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What started out as a fishing village with just a few shacks on the beach became a surfer's hotspot around 2005. Surfers would stay in Seminyak and drive north to Canggu's Echo Beach to catch waves. Around 2008, there was the first remote working nomads arriving. Mostly Eastern European and Russian programmers who'd work from Canggu's then few cafes. After the digital nomad explosion of 2014, many nomads sprawled to Bali and settled down in Ubud. Meanwhile in Canggu, the first coworking space there opened called Salty Volt. It didn't manage to attract many people though and finally closed down. Canggu just wasn't ready yet, with only a few cafes and restaurants, and well, people. It took 2 years for Canggu to get back on the radar and when Ubud's coworking spaces and cafes started getting crowded in 2016, people started mentioning Canggu again. In those 2 years, the Salty Volt had now become Dojo, had a new owner, there was now lots of hip cafes, restaurants with European chefs, and the vibe in Canggu was now a more ambitious and fashionable version of Ubud. Where Ubud was for hippies, Canggu was for hipsters. From 2016 on, every year more and more people started to move to Canggu. In late 2017, it became so popular with nomads that for the first time Dojo had to deny new memberships. At the same time, it started becoming a hotspot for Instagrammers, who'd rent luxury villas with flamingo floats and snap pictures. In turn, this started attracting more tourists and have now made Canggu the most popular spot in Bali for nomads. For now, at least.
Nomad-ed here for a month. A totally ok place if you have the budget for it. Coworking spaces are good, 4g everywhere, transportation is effective. Lots of things to do. I was able to find friends. Lots of international people, very few digital nomads. If you're there, consider not renting in the center (as it gets expensive fast) and being creative with places to eat to find cheap options. Be prepared to use cash unless you live in a luxury.
It’s hard to love Kuala Lumpur. Because everything here is average. Malaysia’s food is marketed as a mix of all cultures’ cuisines, that’s nice and all but that mix of the same cultures is tastier in any food court in Singapore. Because in KL the food is average. Malaysians are also far behind in cafes, you’ll see Starbucks rated 5 stars, while arisanal boutique cafes are rated 2 stars on Foursquare. Why? Because they have a prehistoric obsession with big brands and consumerism. The coffee in the few artisanal cafes is outstanding. Everywhere else? Average. A day in KL means you’ll be going from mall to mall. Chinatown still has some remnants of local street authenticity, but even that’s starting to be bulldozed by malls its edge. Admittedly Kuala Lumpur has come far since a decade ago, its citizens are getting close to middle class (that is if you're not one of the millions of illegal immigrants). But where Kuala Lumpur now thrives in money, it still lacks in class. And that makes it, well, average.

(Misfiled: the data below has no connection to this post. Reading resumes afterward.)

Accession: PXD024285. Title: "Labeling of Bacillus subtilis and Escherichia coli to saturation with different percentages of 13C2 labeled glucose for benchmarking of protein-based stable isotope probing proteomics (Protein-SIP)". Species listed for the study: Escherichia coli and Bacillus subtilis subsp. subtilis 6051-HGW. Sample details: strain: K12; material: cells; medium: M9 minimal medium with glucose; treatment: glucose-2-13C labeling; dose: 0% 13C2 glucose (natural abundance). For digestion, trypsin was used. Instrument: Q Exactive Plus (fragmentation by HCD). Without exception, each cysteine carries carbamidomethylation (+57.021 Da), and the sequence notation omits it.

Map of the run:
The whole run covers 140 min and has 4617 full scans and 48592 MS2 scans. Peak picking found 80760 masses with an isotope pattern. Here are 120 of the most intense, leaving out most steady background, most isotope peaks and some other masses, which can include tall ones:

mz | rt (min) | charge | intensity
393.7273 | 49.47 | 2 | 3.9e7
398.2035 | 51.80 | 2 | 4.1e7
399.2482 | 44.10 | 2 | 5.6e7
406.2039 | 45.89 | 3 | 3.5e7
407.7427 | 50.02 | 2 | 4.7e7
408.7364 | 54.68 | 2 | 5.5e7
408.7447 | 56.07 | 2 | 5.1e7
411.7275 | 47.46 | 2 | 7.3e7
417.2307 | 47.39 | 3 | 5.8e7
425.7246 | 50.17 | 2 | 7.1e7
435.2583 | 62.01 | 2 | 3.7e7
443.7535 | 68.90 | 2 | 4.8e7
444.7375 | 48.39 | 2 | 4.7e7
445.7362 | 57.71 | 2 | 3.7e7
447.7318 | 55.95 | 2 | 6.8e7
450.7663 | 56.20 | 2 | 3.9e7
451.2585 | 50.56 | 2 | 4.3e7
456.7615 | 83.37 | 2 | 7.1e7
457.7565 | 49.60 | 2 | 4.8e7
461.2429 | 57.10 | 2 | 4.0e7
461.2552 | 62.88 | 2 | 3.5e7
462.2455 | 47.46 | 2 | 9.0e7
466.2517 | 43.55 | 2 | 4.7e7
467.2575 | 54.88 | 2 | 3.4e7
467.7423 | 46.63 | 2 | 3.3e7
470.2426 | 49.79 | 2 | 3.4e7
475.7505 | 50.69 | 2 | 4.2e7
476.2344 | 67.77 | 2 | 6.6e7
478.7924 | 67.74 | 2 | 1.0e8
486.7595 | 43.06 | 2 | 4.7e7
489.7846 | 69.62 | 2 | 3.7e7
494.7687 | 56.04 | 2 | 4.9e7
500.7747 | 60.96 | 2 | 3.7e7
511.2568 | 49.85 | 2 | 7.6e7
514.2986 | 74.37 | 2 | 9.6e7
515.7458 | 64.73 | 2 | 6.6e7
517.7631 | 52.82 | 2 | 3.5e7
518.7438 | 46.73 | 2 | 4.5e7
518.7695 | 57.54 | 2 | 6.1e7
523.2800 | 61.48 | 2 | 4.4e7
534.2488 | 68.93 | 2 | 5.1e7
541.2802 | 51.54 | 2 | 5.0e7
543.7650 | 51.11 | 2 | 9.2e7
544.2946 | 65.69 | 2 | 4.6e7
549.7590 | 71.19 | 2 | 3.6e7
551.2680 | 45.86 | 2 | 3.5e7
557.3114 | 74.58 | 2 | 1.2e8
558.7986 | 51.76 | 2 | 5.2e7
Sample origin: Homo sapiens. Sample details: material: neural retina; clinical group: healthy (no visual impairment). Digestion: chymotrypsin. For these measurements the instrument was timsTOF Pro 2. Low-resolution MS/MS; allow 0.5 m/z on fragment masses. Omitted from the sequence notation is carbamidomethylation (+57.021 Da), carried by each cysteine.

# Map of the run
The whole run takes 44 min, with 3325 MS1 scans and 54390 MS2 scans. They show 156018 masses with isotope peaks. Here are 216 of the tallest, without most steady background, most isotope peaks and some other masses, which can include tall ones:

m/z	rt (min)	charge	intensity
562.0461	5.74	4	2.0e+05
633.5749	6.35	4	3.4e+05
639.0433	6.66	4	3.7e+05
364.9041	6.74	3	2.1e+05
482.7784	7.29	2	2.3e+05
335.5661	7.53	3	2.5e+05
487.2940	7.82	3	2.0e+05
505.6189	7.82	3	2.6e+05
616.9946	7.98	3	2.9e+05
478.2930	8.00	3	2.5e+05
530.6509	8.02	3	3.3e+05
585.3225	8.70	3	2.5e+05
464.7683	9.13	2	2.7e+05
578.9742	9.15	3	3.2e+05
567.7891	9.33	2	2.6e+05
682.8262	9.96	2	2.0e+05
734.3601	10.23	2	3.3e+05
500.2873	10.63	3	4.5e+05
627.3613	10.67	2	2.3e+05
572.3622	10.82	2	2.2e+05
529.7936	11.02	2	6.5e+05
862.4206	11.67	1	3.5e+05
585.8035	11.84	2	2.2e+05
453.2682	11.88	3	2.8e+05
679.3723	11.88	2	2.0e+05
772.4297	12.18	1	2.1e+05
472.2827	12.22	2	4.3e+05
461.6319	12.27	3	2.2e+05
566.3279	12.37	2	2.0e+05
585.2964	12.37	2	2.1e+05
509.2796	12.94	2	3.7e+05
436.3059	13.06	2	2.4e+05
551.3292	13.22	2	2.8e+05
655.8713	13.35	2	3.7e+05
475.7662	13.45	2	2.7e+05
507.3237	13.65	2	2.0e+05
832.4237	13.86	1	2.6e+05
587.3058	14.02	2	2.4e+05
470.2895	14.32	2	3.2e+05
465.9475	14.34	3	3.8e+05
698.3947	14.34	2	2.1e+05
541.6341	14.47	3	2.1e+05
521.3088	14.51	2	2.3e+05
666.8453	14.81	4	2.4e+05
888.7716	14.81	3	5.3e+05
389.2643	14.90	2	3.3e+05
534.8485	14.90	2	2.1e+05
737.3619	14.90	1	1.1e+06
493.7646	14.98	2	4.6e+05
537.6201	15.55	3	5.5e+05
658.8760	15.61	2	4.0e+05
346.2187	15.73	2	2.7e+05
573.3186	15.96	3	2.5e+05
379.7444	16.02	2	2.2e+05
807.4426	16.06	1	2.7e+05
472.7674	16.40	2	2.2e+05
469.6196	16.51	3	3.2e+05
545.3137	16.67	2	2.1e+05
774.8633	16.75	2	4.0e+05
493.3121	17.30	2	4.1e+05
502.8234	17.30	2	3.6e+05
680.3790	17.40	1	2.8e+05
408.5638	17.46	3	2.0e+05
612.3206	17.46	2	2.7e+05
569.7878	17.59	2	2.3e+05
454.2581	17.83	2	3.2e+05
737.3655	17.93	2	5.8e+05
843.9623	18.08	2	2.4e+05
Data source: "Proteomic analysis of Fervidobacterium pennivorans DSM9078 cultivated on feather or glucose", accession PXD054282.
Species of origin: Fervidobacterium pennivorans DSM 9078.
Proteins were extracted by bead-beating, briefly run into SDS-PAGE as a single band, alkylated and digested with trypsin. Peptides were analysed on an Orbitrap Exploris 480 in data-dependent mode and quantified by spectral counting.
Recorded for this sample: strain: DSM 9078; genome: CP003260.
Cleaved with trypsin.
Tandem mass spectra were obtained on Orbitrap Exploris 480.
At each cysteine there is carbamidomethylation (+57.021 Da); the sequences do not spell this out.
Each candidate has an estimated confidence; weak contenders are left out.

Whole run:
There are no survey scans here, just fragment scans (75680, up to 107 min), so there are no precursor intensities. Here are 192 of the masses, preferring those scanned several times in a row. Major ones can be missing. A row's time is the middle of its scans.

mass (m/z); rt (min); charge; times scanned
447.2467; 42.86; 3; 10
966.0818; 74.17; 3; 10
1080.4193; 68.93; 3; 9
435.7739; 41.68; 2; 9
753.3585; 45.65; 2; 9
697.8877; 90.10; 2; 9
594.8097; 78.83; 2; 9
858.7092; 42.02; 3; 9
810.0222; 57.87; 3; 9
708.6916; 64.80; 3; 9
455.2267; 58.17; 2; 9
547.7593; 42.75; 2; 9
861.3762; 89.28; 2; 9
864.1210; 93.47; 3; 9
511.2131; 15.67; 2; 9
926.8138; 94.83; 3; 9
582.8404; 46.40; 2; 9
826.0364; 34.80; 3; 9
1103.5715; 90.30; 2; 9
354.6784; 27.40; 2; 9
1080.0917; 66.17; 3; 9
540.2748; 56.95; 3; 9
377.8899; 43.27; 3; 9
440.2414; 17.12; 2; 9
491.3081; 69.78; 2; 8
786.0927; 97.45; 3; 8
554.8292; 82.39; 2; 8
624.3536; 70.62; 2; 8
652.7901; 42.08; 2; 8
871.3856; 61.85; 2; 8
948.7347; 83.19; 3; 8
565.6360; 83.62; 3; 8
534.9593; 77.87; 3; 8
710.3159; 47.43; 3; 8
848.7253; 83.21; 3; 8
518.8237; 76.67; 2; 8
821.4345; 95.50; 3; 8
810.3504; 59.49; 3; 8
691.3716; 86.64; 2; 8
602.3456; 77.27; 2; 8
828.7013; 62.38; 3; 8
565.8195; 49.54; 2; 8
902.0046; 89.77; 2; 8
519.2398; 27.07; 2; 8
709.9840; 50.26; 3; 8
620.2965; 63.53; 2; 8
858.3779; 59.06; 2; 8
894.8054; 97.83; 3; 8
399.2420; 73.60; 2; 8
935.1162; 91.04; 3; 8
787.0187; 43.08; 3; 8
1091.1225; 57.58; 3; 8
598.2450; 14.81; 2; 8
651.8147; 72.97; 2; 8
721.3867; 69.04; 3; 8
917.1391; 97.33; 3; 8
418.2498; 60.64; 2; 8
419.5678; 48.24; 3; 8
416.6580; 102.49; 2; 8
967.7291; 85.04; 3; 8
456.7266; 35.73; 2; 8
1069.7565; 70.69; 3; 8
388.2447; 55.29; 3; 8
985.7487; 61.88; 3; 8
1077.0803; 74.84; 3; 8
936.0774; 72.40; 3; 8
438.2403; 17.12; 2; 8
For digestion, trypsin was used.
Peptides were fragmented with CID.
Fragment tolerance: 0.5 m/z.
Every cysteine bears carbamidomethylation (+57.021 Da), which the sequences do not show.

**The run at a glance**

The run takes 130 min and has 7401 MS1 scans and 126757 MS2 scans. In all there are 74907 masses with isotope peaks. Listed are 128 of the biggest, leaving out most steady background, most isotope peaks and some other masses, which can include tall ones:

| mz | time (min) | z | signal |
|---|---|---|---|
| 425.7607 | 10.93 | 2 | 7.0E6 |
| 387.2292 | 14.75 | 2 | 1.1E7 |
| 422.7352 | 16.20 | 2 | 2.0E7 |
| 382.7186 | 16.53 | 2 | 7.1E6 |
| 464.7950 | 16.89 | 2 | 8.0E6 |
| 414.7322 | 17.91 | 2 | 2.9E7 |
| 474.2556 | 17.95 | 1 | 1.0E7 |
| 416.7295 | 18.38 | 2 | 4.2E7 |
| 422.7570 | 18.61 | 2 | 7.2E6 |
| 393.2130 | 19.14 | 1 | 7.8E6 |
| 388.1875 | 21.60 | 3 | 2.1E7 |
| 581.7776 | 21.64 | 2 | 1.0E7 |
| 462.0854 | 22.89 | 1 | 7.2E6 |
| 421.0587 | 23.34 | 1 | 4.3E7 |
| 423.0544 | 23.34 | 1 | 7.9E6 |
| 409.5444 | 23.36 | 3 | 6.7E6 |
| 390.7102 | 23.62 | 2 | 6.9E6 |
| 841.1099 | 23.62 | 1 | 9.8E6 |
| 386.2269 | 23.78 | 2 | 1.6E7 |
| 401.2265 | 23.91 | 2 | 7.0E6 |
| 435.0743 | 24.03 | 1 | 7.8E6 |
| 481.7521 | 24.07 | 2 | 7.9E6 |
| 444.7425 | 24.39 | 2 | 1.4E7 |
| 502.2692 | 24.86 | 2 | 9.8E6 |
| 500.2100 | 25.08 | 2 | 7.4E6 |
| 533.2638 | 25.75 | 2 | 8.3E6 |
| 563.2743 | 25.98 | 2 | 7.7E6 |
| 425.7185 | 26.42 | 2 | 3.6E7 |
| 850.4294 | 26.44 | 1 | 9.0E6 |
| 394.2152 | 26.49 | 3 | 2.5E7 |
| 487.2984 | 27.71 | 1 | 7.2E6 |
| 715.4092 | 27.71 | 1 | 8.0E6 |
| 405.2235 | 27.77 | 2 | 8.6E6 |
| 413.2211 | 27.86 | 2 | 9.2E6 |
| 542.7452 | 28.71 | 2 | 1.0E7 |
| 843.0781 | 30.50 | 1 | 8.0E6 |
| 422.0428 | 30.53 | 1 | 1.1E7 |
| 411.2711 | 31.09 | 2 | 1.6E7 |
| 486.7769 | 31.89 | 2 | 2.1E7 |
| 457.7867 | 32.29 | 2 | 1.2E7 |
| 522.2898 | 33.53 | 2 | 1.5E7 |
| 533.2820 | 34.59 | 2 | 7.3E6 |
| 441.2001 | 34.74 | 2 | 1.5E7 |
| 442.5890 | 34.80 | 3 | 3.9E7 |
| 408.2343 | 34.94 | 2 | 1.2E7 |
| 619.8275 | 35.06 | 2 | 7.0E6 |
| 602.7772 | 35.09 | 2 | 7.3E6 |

Bangkok’s digital nomad community has grown rapidly due to its comparatively low cost of living and position as a bustling metropolitan city with great co-working spaces and high-speed internet. As it is popular with tourists and has a large expat crowd, foreigners are welcome and most people speak at least some English.
It's no surprise that Chiang Mai is currently the top city for digital nomads to live and work in. It has the far lowest cost of living in comparison to other cities, including low rent for decent apartments. With a variety of great co-working spaces on the rise, not to mention the number of coffee shops with decent Wi-Fi, you'll be spoilt for choice.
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